When Does Skin Begin to Age?

Reviewed on 7/1/2021
when does skin begin to age
Experts have found that skin aging typically starts around age 25

When it comes to skin aging, there’s not much we can do to completely stop the process. Signs of aging like wrinkles and spots are the results of the accumulation of defects in cells and intracellular structures. 

Experts have found that skin aging typically starts around age 25. In our mid 20s, our bodies gradually start to stop producing as much collagen as before which causes our skin to lose elasticity. 

While you can’t turn back the clock, early prevention is key. You can slow down skin aging and keep your skin healthier for longer.

How can you slow down skin aging?

Experts recommend incorporating anti-aging products in your skincare routine as early as your 20s and 30s. You can begin with the basics, such as a gentle cleanser, moisturizer, and sunscreen. Sunscreen is your skin’s best friend, and should be applied early and often. 

Retinol serums, alpha hydroxy acids (AHAs) and beta hydroxy acids (BHAs), hyaluronic acid, and vitamin C serums can gradually be added to your routine to help slow down skin aging and reduce blemishes.

It’s also important to make lifestyle changes, such as avoiding sun exposure, quitting smoking, eating a well-balanced diet, and staying hydrated.

If you’ve passed the point of being able to prevent skin aging, you can consider laser renewal treatments, Botox, and skin tightening and resurfacing procedures.

What causes skin aging?

Genes play a huge role in the aging process. The degree of skin aging, especially that which is caused by sun exposure, is significantly affected by a person’s Fitzpatrick phototype and ethnicity. The Fitzpatrick skin type scale classifies skin based on its reaction to sun exposure.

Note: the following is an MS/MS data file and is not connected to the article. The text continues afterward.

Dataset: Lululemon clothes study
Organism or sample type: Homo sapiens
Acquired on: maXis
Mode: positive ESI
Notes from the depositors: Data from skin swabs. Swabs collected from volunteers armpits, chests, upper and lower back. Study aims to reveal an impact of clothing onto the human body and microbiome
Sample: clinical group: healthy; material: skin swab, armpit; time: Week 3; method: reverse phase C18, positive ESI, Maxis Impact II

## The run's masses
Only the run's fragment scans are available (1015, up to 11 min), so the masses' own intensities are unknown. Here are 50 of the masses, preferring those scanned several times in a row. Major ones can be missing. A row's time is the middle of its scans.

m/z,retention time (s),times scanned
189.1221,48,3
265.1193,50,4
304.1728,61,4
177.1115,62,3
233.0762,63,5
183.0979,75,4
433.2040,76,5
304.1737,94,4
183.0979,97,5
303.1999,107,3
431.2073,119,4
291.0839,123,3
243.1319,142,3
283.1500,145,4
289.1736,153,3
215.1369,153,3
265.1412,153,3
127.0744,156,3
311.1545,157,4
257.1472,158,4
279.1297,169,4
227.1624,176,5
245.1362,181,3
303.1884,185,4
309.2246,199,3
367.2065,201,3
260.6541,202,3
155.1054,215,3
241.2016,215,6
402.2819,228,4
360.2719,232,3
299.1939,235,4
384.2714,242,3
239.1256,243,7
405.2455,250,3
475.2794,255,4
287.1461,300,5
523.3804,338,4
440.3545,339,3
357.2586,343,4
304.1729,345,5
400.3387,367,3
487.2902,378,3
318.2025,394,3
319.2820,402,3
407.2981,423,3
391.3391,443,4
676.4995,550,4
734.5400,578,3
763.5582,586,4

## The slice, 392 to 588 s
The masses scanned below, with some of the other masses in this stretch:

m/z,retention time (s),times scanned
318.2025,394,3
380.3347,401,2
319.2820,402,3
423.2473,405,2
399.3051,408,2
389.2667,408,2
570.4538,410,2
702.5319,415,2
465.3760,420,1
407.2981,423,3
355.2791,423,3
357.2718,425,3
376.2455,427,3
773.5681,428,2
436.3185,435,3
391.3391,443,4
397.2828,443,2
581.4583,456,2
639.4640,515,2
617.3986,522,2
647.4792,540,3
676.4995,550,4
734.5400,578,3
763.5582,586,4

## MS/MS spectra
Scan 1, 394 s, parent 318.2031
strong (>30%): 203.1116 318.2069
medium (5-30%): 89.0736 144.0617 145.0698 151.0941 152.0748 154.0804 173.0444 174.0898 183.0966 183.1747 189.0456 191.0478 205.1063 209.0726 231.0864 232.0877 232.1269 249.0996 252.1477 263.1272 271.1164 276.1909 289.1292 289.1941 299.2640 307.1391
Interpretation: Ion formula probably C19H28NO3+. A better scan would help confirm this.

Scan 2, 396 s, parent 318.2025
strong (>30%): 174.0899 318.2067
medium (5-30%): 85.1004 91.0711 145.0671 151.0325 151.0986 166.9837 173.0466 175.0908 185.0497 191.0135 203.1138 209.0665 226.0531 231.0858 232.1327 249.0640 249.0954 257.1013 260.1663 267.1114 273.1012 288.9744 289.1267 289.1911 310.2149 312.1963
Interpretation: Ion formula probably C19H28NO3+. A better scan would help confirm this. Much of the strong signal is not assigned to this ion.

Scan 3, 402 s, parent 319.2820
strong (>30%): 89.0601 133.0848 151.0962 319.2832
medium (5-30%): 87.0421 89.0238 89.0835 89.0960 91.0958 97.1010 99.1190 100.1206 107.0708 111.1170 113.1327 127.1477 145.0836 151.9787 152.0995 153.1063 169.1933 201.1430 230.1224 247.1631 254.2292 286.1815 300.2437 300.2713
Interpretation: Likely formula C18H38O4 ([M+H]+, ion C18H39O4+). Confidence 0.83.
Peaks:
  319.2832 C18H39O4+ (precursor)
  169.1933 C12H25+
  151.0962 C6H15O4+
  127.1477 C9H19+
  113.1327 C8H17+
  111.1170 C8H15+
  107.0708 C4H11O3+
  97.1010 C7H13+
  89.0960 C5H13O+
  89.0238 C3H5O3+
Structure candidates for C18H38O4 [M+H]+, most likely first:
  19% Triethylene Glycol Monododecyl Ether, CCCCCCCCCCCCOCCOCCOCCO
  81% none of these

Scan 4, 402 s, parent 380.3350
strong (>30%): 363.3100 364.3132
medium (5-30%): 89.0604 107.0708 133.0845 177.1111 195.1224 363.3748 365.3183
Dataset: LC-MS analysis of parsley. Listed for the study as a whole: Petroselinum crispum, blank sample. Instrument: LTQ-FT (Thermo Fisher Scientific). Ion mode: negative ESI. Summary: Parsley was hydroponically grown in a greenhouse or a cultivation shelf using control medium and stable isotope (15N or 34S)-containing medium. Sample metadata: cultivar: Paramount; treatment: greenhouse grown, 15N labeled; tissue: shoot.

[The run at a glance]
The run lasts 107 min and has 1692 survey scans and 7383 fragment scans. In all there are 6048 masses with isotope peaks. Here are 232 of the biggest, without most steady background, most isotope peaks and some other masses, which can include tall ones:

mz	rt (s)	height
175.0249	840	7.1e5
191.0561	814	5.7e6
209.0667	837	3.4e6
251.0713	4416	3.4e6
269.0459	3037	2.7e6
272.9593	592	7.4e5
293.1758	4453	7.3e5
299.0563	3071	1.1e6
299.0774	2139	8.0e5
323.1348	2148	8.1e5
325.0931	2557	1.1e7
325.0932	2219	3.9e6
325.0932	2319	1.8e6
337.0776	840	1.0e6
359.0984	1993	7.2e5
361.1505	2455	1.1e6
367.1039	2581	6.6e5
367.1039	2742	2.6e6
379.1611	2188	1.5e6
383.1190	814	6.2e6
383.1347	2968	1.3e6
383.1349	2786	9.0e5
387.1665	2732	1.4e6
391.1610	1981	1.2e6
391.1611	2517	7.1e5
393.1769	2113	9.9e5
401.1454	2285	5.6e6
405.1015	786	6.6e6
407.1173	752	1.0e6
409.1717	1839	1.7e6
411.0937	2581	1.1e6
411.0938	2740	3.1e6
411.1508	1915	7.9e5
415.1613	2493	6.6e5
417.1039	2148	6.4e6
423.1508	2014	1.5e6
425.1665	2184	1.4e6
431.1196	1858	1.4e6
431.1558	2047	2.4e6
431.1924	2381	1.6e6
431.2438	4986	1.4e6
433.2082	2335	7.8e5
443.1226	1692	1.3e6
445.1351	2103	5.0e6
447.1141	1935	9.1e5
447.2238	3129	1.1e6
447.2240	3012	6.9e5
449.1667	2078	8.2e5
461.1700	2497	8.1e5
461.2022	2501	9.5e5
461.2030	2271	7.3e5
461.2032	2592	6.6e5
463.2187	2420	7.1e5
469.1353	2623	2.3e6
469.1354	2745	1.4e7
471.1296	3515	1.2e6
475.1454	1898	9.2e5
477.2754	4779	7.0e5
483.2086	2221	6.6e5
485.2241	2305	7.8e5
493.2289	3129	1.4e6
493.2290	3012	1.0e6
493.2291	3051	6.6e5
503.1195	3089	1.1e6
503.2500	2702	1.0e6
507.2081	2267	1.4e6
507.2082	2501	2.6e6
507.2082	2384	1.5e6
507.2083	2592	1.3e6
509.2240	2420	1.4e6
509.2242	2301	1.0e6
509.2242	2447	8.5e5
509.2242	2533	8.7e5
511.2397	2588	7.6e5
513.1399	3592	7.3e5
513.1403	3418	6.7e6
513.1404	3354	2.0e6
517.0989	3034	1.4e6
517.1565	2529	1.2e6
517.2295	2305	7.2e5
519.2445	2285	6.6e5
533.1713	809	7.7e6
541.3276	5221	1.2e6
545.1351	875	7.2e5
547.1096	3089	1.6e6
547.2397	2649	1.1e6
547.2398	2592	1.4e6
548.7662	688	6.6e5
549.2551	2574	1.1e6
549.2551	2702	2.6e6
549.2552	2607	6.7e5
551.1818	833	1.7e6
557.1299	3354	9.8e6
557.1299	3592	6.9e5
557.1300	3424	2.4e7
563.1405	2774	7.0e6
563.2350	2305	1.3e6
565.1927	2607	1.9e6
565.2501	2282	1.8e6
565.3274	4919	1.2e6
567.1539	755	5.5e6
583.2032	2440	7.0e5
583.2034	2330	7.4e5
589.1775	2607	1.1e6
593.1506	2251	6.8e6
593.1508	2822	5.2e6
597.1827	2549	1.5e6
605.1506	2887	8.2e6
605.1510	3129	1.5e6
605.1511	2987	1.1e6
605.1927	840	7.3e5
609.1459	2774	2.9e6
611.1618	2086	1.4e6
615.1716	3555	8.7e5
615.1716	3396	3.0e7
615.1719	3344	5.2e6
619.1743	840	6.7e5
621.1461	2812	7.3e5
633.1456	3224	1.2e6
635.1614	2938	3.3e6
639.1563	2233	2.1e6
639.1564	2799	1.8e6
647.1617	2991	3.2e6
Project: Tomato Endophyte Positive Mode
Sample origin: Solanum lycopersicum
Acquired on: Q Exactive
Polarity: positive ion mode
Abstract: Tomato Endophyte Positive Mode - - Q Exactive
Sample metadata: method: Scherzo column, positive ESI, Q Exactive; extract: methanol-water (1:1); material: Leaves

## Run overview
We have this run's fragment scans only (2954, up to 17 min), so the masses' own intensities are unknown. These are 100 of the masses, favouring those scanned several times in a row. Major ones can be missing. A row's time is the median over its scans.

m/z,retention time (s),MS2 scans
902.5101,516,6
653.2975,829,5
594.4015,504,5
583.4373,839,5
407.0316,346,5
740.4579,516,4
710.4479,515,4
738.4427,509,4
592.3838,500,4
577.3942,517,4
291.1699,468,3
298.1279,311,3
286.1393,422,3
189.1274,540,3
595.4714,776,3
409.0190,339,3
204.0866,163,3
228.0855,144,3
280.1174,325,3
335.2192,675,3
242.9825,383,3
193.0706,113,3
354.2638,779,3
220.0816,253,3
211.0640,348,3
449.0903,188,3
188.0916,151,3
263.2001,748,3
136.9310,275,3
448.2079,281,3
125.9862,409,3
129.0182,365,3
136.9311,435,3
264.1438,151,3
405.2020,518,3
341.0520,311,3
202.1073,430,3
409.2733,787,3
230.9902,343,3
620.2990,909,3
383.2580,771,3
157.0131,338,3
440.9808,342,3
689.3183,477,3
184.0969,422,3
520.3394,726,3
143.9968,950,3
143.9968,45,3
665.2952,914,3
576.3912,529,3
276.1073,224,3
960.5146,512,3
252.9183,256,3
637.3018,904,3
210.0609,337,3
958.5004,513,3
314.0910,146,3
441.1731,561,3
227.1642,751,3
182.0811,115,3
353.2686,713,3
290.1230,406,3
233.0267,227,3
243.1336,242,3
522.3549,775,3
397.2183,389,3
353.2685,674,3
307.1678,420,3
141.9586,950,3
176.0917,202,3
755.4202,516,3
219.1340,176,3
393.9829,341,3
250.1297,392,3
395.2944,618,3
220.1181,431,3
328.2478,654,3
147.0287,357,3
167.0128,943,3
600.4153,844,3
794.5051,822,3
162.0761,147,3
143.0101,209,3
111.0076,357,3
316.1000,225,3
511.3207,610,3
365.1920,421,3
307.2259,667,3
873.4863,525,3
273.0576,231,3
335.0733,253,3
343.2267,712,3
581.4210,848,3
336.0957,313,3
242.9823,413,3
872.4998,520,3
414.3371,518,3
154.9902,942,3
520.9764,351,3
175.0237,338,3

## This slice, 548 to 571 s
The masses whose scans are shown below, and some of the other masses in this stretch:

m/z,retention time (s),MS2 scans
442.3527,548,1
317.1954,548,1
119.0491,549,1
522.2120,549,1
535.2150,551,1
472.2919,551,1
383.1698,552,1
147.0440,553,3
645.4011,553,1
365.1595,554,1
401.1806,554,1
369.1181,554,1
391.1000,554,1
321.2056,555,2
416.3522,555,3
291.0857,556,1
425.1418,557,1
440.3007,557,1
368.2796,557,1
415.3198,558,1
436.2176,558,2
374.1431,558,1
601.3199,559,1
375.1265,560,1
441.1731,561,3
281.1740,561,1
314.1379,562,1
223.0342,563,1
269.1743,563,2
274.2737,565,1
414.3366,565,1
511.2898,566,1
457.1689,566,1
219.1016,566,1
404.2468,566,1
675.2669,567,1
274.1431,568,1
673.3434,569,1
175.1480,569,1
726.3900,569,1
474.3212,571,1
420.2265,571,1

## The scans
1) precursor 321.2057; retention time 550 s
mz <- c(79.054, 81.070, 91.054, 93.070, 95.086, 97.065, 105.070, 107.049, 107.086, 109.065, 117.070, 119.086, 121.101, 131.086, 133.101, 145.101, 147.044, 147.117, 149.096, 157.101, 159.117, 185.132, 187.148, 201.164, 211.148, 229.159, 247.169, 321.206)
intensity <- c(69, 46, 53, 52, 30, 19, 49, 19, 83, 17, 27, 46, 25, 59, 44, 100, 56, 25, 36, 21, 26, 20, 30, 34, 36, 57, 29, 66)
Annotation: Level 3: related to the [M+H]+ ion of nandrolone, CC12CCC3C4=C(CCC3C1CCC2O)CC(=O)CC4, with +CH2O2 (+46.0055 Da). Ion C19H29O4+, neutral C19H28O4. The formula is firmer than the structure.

Fair-skinned people of Northern European descent (Fitzpatrick phototypes I to III) are more susceptible to photoaging (sun damage) than people of color (Fitzpatrick phototypes IV to VI, which include people of African, African American, Asian, and Latino or Hispanic descent). This happens because the melanin in the skin protects against sun-induced aging.

What are the two types of skin aging?

There are two types of skin aging:

  • Intrinsic skin aging: This results from the passage of time and is mainly due to the action of reactive oxygen. Intrinsically aged skin is unblemished, smooth, pale, dry, and less elastic with fine wrinkles.
  • Extrinsic skin aging: This occurs due to external factors. Extrinsically aged skin is characterized by coarse and deep wrinkling, rough texture, telangiectasia (spider veins), irregular or mottled pigmentation, a sallow or yellow complexion, and a loss of elasticity. The severity of extrinsic aging depends on the skin type (fairer skin is affected more than darker skin). External factors may include:

SLIDESHOW

Skin & Beauty: Anti-Aging Tips & Secrets to Look Younger See Slideshow

What are different stages of skin aging?

Childhood (age 6 to puberty)